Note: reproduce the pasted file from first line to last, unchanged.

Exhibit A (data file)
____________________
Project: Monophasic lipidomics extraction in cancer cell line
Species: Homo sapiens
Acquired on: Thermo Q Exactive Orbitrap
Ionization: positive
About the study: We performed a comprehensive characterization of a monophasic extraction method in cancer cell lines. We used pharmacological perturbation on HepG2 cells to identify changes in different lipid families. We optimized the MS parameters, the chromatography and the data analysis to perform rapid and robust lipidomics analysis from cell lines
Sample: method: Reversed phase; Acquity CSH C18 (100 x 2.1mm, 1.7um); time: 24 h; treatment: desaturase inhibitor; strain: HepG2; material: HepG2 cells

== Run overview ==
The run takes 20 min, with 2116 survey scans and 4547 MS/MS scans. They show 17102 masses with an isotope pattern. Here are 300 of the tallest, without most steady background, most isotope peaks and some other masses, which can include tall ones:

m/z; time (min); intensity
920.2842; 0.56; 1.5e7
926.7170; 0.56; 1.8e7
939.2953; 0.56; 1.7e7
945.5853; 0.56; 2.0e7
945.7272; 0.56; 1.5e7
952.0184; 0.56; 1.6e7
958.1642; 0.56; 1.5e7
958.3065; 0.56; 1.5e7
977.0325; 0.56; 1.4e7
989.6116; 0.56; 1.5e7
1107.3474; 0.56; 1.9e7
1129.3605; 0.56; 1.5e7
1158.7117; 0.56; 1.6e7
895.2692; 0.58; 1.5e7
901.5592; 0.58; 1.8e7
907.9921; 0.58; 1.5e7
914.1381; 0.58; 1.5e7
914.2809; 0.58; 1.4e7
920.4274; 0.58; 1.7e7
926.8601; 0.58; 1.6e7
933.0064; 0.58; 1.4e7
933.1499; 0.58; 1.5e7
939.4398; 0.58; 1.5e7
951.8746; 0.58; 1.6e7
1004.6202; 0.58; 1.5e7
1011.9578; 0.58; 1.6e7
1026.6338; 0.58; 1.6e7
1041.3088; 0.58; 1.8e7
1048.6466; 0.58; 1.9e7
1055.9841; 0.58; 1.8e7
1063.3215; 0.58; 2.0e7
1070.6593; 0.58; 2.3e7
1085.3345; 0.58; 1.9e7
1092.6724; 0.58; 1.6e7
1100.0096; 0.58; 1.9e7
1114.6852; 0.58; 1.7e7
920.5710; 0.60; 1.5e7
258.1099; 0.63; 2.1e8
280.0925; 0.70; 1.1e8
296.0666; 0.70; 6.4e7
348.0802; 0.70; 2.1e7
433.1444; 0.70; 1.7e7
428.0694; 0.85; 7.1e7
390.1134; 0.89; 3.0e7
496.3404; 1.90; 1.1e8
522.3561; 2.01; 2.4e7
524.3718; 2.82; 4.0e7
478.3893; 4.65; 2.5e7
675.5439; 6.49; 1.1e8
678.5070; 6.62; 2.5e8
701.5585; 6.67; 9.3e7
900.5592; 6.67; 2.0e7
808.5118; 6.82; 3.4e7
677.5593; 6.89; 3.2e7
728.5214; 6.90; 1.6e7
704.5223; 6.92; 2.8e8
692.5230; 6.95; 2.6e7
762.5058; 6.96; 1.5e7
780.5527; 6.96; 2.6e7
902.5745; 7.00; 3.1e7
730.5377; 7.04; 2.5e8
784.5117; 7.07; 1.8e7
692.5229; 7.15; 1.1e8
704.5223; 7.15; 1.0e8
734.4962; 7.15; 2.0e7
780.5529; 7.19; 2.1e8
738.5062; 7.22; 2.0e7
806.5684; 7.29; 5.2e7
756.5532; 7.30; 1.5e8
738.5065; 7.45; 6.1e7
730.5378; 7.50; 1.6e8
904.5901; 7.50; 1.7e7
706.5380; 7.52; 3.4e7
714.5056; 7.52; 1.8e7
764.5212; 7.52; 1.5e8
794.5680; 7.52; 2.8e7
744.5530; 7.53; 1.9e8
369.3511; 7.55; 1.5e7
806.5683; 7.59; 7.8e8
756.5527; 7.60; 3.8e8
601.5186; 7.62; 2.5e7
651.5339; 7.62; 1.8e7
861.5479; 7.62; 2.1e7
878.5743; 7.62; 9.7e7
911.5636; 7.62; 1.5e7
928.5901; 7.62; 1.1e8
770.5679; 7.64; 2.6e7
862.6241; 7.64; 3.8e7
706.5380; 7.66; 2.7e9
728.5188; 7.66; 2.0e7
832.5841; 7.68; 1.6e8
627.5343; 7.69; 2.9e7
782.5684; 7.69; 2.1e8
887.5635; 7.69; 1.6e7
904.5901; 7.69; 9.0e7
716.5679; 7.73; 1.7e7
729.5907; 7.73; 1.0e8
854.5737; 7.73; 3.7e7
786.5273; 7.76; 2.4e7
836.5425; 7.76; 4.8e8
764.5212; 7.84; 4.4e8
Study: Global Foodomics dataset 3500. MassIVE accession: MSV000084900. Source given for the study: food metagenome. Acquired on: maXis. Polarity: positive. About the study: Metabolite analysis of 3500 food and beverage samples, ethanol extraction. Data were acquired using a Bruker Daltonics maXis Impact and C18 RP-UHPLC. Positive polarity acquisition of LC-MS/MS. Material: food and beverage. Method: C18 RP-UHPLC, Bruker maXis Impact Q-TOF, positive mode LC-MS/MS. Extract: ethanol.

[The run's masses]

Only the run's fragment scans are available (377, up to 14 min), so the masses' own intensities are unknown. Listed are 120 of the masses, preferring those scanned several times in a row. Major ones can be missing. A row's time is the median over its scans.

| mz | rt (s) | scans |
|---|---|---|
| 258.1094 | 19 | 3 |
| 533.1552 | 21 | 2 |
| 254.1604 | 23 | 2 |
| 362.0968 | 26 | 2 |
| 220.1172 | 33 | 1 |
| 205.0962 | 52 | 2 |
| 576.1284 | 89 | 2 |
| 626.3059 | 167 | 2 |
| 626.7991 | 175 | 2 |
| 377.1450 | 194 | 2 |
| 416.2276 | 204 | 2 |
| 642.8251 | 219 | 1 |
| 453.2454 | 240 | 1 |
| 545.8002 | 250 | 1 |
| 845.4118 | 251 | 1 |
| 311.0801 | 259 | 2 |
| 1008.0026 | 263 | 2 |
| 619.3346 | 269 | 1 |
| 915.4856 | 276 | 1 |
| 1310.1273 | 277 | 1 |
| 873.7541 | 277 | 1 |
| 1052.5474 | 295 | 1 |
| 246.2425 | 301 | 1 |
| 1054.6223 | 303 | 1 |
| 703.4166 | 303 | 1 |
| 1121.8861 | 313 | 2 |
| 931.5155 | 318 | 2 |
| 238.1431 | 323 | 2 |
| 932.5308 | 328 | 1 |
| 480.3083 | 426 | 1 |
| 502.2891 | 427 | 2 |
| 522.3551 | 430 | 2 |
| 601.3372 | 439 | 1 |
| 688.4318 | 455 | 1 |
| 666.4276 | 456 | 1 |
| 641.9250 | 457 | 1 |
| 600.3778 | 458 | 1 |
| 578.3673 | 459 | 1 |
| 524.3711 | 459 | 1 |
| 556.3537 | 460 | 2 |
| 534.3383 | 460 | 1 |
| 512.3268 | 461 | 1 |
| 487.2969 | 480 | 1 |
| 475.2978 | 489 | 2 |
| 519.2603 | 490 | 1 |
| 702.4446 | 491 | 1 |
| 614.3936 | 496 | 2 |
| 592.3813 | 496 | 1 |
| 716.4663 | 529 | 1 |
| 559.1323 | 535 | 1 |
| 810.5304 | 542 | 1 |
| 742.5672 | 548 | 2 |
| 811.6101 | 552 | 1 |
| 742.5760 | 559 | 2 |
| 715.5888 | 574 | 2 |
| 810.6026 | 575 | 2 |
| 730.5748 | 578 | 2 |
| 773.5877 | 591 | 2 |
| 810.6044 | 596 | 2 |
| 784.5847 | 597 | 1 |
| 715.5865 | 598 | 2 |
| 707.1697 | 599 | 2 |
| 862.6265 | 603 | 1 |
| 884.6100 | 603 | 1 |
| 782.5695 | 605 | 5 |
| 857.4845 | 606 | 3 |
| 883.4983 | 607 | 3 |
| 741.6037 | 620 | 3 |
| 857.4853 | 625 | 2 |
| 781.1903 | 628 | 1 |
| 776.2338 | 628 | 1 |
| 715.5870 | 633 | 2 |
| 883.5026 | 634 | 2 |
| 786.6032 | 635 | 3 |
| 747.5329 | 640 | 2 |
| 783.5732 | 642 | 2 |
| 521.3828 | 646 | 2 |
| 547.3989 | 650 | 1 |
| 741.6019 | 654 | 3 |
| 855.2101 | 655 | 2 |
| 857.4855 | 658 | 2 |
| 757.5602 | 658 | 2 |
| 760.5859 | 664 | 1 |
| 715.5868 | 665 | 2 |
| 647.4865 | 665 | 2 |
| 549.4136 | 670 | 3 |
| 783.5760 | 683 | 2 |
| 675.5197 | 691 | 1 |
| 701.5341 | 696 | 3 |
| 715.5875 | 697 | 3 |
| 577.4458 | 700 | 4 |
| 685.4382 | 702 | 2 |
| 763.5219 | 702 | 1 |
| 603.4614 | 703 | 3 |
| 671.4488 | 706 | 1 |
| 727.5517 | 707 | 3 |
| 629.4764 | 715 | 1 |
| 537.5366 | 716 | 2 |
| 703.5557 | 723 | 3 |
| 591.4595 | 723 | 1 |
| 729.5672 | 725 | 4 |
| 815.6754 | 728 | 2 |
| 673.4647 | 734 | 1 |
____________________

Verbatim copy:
Project: Monophasic lipidomics extraction in cancer cell line
Species: Homo sapiens
Acquired on: Thermo Q Exactive Orbitrap
Ionization: positive
About the study: We performed a comprehensive characterization of a monophasic extraction method in cancer cell lines. We used pharmacological perturbation on HepG2 cells to identify changes in different lipid families. We optimized the MS parameters, the chromatography and the data analysis to perform rapid and robust lipidomics analysis from cell lines
Sample: method: Reversed phase; Acquity CSH C18 (100 x 2.1mm, 1.7um); time: 24 h; treatment: desaturase inhibitor; strain: HepG2; material: HepG2 cells

== Run overview ==
The run takes 20 min, with 2116 survey scans and 4547 MS/MS scans. They show 17102 masses with an isotope pattern. Here are 300 of the tallest, without most steady background, most isotope peaks and some other masses, which can include tall ones:

m/z; time (min); intensity
920.2842; 0.56; 1.5e7
926.7170; 0.56; 1.8e7
939.2953; 0.56; 1.7e7
945.5853; 0.56; 2.0e7
945.7272; 0.56; 1.5e7
952.0184; 0.56; 1.6e7
958.1642; 0.56; 1.5e7
958.3065; 0.56; 1.5e7
977.0325; 0.56; 1.4e7
989.6116; 0.56; 1.5e7
1107.3474; 0.56; 1.9e7
1129.3605; 0.56; 1.5e7
1158.7117; 0.56; 1.6e7
895.2692; 0.58; 1.5e7
901.5592; 0.58; 1.8e7
907.9921; 0.58; 1.5e7
914.1381; 0.58; 1.5e7
914.2809; 0.58; 1.4e7
920.4274; 0.58; 1.7e7
926.8601; 0.58; 1.6e7
933.0064; 0.58; 1.4e7
933.1499; 0.58; 1.5e7
939.4398; 0.58; 1.5e7
951.8746; 0.58; 1.6e7
1004.6202; 0.58; 1.5e7
1011.9578; 0.58; 1.6e7
1026.6338; 0.58; 1.6e7
1041.3088; 0.58; 1.8e7
1048.6466; 0.58; 1.9e7
1055.9841; 0.58; 1.8e7
1063.3215; 0.58; 2.0e7
1070.6593; 0.58; 2.3e7
1085.3345; 0.58; 1.9e7
1092.6724; 0.58; 1.6e7
1100.0096; 0.58; 1.9e7
1114.6852; 0.58; 1.7e7
920.5710; 0.60; 1.5e7
258.1099; 0.63; 2.1e8
280.0925; 0.70; 1.1e8
296.0666; 0.70; 6.4e7
348.0802; 0.70; 2.1e7
433.1444; 0.70; 1.7e7
428.0694; 0.85; 7.1e7
390.1134; 0.89; 3.0e7
496.3404; 1.90; 1.1e8
522.3561; 2.01; 2.4e7
524.3718; 2.82; 4.0e7
478.3893; 4.65; 2.5e7
675.5439; 6.49; 1.1e8
678.5070; 6.62; 2.5e8
701.5585; 6.67; 9.3e7
900.5592; 6.67; 2.0e7
808.5118; 6.82; 3.4e7
677.5593; 6.89; 3.2e7
728.5214; 6.90; 1.6e7
704.5223; 6.92; 2.8e8
692.5230; 6.95; 2.6e7
762.5058; 6.96; 1.5e7
780.5527; 6.96; 2.6e7
902.5745; 7.00; 3.1e7
730.5377; 7.04; 2.5e8
784.5117; 7.07; 1.8e7
692.5229; 7.15; 1.1e8
704.5223; 7.15; 1.0e8
734.4962; 7.15; 2.0e7
780.5529; 7.19; 2.1e8
738.5062; 7.22; 2.0e7
806.5684; 7.29; 5.2e7
756.5532; 7.30; 1.5e8
738.5065; 7.45; 6.1e7
730.5378; 7.50; 1.6e8
904.5901; 7.50; 1.7e7
706.5380; 7.52; 3.4e7
714.5056; 7.52; 1.8e7
764.5212; 7.52; 1.5e8
794.5680; 7.52; 2.8e7
744.5530; 7.53; 1.9e8
369.3511; 7.55; 1.5e7
806.5683; 7.59; 7.8e8
756.5527; 7.60; 3.8e8
601.5186; 7.62; 2.5e7
651.5339; 7.62; 1.8e7
861.5479; 7.62; 2.1e7
878.5743; 7.62; 9.7e7
911.5636; 7.62; 1.5e7
928.5901; 7.62; 1.1e8
770.5679; 7.64; 2.6e7
862.6241; 7.64; 3.8e7
706.5380; 7.66; 2.7e9
728.5188; 7.66; 2.0e7
832.5841; 7.68; 1.6e8
627.5343; 7.69; 2.9e7
782.5684; 7.69; 2.1e8
887.5635; 7.69; 1.6e7
904.5901; 7.69; 9.0e7
716.5679; 7.73; 1.7e7
729.5907; 7.73; 1.0e8
854.5737; 7.73; 3.7e7
786.5273; 7.76; 2.4e7
836.5425; 7.76; 4.8e8
764.5212; 7.84; 4.4e8
Study: Global Foodomics dataset 3500. MassIVE accession: MSV000084900. Source given for the study: food metagenome. Acquired on: maXis. Polarity: positive. About the study: Metabolite analysis of 3500 food and beverage samples, ethanol extraction. Data were acquired using a Bruker Daltonics maXis Impact and C18 RP-UHPLC. Positive polarity acquisition of LC-MS/MS. Material: food and beverage. Method: C18 RP-UHPLC, Bruker maXis Impact Q-TOF, positive mode LC-MS/MS. Extract: ethanol.

[The run's masses]

Only the run's fragment scans are available (377, up to 14 min), so the masses' own intensities are unknown. Listed are 120 of the masses, preferring those scanned several times in a row. Major ones can be missing. A row's time is the median over its scans.

| mz | rt (s) | scans |
|---|---|---|
| 258.1094 | 19 | 3 |
| 533.1552 | 21 | 2 |
| 254.1604 | 23 | 2 |
| 362.0968 | 26 | 2 |
| 220.1172 | 33 | 1 |
| 205.0962 | 52 | 2 |
| 576.1284 | 89 | 2 |
| 626.3059 | 167 | 2 |
| 626.7991 | 175 | 2 |
| 377.1450 | 194 | 2 |
| 416.2276 | 204 | 2 |
| 642.8251 | 219 | 1 |
| 453.2454 | 240 | 1 |
| 545.8002 | 250 | 1 |
| 845.4118 | 251 | 1 |
| 311.0801 | 259 | 2 |
| 1008.0026 | 263 | 2 |
| 619.3346 | 269 | 1 |
| 915.4856 | 276 | 1 |
| 1310.1273 | 277 | 1 |
| 873.7541 | 277 | 1 |
| 1052.5474 | 295 | 1 |
| 246.2425 | 301 | 1 |
| 1054.6223 | 303 | 1 |
| 703.4166 | 303 | 1 |
| 1121.8861 | 313 | 2 |
| 931.5155 | 318 | 2 |
| 238.1431 | 323 | 2 |
| 932.5308 | 328 | 1 |
| 480.3083 | 426 | 1 |
| 502.2891 | 427 | 2 |
| 522.3551 | 430 | 2 |
| 601.3372 | 439 | 1 |
| 688.4318 | 455 | 1 |
| 666.4276 | 456 | 1 |
| 641.9250 | 457 | 1 |
| 600.3778 | 458 | 1 |
| 578.3673 | 459 | 1 |
| 524.3711 | 459 | 1 |
| 556.3537 | 460 | 2 |
| 534.3383 | 460 | 1 |
| 512.3268 | 461 | 1 |
| 487.2969 | 480 | 1 |
| 475.2978 | 489 | 2 |
| 519.2603 | 490 | 1 |
| 702.4446 | 491 | 1 |
| 614.3936 | 496 | 2 |
| 592.3813 | 496 | 1 |
| 716.4663 | 529 | 1 |
| 559.1323 | 535 | 1 |
| 810.5304 | 542 | 1 |
| 742.5672 | 548 | 2 |
| 811.6101 | 552 | 1 |
| 742.5760 | 559 | 2 |
| 715.5888 | 574 | 2 |
| 810.6026 | 575 | 2 |
| 730.5748 | 578 | 2 |
| 773.5877 | 591 | 2 |
| 810.6044 | 596 | 2 |
| 784.5847 | 597 | 1 |
| 715.5865 | 598 | 2 |
| 707.1697 | 599 | 2 |
| 862.6265 | 603 | 1 |
| 884.6100 | 603 | 1 |
| 782.5695 | 605 | 5 |
| 857.4845 | 606 | 3 |
| 883.4983 | 607 | 3 |
| 741.6037 | 620 | 3 |
| 857.4853 | 625 | 2 |
| 781.1903 | 628 | 1 |
| 776.2338 | 628 | 1 |
| 715.5870 | 633 | 2 |
| 883.5026 | 634 | 2 |
| 786.6032 | 635 | 3 |
| 747.5329 | 640 | 2 |
| 783.5732 | 642 | 2 |
| 521.3828 | 646 | 2 |
| 547.3989 | 650 | 1 |
| 741.6019 | 654 | 3 |
| 855.2101 | 655 | 2 |
| 857.4855 | 658 | 2 |
| 757.5602 | 658 | 2 |
| 760.5859 | 664 | 1 |
| 715.5868 | 665 | 2 |
| 647.4865 | 665 | 2 |
| 549.4136 | 670 | 3 |
| 783.5760 | 683 | 2 |
| 675.5197 | 691 | 1 |
| 701.5341 | 696 | 3 |
| 715.5875 | 697 | 3 |
| 577.4458 | 700 | 4 |
| 685.4382 | 702 | 2 |
| 763.5219 | 702 | 1 |
| 603.4614 | 703 | 3 |
| 671.4488 | 706 | 1 |
| 727.5517 | 707 | 3 |
| 629.4764 | 715 | 1 |
| 537.5366 | 716 | 2 |
| 703.5557 | 723 | 3 |
| 591.4595 | 723 | 1 |
| 729.5672 | 725 | 4 |
| 815.6754 | 728 | 2 |
| 673.4647 | 734 | 1 |